With market share up, its stock trading closer to $15 than a buck-fifty, and beloved by both the Tea Party and ‘D’ Party for having not gone to the government well, Ford Motor Company is – by all accounts – running on all cylinders. And with the recent announcement that its venerable F-Series will receive new V6 and V8 power for the 2011 model year, running on all cylinders suddenly means both bigger (new 6.0 liter V8) and fewer (3.7 liter V6 and 3.5 liter EcoBoost V6) of them.
Perhaps the biggest news, especially in the context of a hesitant economy, is the return of a V6 to Ford’s full-size pickup lineup. When last offering fewer than eight cylinders in the F-Series, the chosen lump was a 4.2 liter V6 with less power and a bigger appetite for fuel than Ford’s standard V8 at the time. Dropping it from the base equipment package was effectively a no-brainer, with little in the way of efficiency to offset its pronounced deficiencies.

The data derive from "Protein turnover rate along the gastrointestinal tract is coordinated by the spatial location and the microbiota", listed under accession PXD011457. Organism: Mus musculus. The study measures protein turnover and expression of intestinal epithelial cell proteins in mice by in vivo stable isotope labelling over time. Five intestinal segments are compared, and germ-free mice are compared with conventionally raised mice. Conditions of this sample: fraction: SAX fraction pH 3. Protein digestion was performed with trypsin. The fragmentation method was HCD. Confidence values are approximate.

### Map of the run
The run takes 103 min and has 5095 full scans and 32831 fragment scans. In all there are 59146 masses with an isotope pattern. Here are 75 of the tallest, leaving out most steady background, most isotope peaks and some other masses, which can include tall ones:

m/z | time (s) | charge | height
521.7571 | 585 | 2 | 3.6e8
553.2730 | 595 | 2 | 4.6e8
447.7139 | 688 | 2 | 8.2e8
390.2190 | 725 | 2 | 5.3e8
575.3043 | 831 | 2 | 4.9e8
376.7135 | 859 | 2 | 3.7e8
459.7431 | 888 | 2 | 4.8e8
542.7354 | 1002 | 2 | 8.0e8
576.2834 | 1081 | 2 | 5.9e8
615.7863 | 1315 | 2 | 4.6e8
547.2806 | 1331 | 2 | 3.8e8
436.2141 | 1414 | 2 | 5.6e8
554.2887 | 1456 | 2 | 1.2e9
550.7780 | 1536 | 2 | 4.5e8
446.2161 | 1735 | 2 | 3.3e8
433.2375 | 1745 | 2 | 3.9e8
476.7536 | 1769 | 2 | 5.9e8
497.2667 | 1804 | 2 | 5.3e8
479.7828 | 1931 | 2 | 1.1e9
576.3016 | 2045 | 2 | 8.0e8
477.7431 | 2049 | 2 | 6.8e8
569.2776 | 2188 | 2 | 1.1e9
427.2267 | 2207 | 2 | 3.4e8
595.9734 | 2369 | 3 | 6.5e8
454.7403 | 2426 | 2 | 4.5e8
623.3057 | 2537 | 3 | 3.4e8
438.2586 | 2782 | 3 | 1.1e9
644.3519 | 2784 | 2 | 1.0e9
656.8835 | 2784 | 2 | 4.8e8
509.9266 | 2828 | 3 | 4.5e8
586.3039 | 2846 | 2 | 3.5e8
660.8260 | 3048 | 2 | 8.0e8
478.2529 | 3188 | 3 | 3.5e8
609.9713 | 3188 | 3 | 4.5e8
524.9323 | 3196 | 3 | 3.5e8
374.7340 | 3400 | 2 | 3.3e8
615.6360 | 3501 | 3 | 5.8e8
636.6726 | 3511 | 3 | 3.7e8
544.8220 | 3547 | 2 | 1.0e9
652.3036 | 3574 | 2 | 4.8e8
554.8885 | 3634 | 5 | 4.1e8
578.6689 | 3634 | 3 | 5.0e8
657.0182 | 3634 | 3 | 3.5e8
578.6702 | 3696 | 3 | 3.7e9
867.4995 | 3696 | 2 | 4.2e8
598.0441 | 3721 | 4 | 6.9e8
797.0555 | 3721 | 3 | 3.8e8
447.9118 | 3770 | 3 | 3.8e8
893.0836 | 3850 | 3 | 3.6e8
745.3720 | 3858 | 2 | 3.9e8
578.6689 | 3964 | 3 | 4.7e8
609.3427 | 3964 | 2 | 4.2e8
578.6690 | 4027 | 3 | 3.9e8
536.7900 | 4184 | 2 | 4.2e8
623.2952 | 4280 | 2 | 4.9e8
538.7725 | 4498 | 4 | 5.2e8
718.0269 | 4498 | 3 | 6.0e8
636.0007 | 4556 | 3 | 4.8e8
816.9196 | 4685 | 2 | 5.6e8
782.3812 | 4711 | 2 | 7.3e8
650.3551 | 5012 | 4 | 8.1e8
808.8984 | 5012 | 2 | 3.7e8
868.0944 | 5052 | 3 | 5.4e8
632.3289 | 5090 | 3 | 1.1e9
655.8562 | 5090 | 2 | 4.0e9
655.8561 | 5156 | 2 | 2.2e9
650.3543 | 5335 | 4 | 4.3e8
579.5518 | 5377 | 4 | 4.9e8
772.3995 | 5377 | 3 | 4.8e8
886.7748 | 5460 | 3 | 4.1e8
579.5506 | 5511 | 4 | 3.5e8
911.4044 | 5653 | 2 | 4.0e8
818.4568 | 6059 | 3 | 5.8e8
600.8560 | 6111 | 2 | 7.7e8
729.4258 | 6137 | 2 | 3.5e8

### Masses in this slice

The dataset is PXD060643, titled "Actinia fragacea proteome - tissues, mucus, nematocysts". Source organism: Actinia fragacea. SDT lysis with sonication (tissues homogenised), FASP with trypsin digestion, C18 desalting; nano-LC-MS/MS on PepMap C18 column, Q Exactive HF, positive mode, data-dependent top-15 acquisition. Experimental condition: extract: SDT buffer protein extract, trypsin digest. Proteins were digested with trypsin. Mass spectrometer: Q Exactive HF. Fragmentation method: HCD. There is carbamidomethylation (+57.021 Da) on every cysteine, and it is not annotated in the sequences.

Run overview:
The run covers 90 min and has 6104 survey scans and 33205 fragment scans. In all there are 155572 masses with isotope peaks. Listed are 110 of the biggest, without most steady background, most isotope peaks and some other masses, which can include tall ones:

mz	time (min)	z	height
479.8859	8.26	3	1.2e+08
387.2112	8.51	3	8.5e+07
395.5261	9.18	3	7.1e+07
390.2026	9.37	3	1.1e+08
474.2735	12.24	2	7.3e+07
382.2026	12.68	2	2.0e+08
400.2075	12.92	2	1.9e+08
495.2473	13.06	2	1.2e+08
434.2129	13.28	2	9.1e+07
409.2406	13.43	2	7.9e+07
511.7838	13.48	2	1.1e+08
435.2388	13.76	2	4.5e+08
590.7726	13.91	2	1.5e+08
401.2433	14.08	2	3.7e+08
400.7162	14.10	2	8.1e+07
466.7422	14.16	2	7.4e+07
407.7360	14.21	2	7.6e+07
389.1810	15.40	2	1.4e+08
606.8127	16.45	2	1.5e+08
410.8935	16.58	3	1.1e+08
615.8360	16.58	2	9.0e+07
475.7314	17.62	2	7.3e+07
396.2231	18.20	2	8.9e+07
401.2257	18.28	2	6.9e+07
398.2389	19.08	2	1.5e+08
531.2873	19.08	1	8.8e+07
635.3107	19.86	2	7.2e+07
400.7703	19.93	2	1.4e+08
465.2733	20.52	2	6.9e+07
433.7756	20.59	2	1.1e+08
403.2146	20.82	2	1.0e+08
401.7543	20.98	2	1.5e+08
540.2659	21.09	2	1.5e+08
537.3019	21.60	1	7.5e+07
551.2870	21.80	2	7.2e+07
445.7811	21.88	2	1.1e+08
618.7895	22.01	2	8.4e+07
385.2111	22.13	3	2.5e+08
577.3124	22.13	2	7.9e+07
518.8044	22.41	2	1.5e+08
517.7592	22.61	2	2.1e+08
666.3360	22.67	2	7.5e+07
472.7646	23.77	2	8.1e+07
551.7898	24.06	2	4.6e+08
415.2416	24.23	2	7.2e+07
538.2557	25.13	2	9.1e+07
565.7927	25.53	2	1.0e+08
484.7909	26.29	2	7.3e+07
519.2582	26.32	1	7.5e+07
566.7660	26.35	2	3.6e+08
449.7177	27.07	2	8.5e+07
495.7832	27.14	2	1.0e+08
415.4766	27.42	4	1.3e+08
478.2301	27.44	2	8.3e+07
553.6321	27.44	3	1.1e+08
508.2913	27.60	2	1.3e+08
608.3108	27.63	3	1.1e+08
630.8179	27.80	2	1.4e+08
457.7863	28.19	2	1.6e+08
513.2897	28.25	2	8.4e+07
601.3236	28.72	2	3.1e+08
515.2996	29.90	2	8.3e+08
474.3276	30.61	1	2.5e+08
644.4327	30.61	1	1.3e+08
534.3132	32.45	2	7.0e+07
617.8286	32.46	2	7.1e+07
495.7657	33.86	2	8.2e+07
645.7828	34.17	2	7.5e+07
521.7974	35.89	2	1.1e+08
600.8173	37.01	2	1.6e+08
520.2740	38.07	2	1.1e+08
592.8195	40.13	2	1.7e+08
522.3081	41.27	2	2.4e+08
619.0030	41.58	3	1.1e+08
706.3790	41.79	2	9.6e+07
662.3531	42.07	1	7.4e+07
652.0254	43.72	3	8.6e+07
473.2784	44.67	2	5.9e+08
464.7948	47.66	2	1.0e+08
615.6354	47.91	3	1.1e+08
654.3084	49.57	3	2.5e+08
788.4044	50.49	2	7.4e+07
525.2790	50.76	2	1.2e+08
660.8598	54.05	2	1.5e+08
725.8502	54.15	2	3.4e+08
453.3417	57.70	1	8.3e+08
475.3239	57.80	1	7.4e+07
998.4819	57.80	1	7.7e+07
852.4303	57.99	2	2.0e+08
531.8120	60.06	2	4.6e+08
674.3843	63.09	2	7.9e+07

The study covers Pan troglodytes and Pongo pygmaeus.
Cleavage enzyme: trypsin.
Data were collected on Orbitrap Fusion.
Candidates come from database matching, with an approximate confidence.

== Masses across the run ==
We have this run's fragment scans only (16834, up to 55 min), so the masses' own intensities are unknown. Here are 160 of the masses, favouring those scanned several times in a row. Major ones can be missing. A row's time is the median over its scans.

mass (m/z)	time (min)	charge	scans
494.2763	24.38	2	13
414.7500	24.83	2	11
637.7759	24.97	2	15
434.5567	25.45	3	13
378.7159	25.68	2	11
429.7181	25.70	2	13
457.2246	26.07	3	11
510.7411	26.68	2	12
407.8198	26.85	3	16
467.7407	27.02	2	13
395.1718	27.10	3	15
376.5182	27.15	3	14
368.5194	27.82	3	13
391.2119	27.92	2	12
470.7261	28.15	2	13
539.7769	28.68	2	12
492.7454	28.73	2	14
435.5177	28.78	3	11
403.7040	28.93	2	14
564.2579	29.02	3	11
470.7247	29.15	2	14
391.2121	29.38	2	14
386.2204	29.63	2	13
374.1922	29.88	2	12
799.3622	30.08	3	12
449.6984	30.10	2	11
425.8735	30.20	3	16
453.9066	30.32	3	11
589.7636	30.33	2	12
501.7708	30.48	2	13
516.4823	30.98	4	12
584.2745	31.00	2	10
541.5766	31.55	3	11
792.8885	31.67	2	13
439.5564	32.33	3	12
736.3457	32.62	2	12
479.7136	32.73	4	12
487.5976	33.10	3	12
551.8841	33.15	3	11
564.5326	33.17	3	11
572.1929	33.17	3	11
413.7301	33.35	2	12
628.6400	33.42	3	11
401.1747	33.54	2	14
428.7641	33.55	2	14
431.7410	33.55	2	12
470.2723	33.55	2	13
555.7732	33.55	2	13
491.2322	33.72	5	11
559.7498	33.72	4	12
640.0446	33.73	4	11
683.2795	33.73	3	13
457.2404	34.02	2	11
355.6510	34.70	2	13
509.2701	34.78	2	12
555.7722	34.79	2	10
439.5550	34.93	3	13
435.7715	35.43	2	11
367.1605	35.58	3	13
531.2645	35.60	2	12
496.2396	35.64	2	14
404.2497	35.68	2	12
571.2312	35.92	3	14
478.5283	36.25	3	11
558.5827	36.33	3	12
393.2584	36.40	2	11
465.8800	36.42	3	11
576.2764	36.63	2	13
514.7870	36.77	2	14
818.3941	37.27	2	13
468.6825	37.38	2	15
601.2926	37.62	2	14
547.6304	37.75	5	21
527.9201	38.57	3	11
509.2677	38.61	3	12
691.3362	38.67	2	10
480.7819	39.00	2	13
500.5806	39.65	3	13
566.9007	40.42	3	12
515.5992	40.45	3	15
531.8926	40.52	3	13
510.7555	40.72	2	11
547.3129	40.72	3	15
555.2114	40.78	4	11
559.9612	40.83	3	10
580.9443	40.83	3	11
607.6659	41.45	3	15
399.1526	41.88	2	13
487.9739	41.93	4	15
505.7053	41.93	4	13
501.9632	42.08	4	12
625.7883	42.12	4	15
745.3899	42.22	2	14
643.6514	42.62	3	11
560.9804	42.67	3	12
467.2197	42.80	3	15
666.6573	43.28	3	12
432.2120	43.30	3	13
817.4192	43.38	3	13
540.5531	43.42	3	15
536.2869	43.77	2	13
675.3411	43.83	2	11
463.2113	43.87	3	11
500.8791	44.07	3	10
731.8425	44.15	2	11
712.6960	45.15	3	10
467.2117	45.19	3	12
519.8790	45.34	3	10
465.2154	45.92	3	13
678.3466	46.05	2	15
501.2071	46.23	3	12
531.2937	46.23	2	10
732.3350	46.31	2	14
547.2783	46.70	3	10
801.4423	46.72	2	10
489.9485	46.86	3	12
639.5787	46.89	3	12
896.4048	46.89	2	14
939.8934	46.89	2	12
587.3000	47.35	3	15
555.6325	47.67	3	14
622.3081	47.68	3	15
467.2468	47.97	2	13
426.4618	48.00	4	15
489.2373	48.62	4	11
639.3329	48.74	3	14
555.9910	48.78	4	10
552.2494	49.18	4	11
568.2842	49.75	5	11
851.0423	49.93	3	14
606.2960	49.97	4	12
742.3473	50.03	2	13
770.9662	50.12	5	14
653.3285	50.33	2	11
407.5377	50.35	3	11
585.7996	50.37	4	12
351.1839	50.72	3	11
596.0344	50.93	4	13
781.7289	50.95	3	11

The new 3.7 liter V6, which is also seen in Ford’s 2011 Mustang and Edge, boasts a 60-degree cylinder bank (for packaging efficiency and a balanced firing order) and a reported 300+ horsepower. That, of course, remains respectable power for a mid-displacement V8. Of course, to the target demographic torque is more important than ultimate power, and 276 lb-ft of torque (at a modest 4,000 rpm) will get a bass boat out of the water or a stump out of the Back Forty with equal ease.
Ultimately, efficiency and affordability are the key components with any entry-level powerplant. As told to AutoTrader by Doug Scott, Ford’s Truck Group Marketing manager, at the Texas Truck Rodeo (a truck and SUV round-up hosted annually by automotive media in and around Texas), “seventy percent of F-150 customers said better fuel economy is what they’d like improved most in their truck. The 2011 F-150 does exactly that with best in class fuel economy, along with more powertrain choices to suit their different needs.” That economy pencils out to an estimated 23 mpg on the highway. Equipped, according to Ford’s spec sheet, with a 3.73:1 rear end ratio, the most modest of F-150s has a very immodest 6,000 lb. towing capability, combined with a payload of just over 1,700 pounds; you can bring both Bubba and Bubbette…
With an aging – or virtually comatose – Ranger continuing to anchor the lower end of Ford’s truck showroom, the need for an affordable and efficient F-Series is more pronounced than ever. And at a transaction price that will invariably dip below $20K, the F-Series should once again attract those that had temporarily abandoned – during the recession’s no job/no credit lull – the full-size pickup category.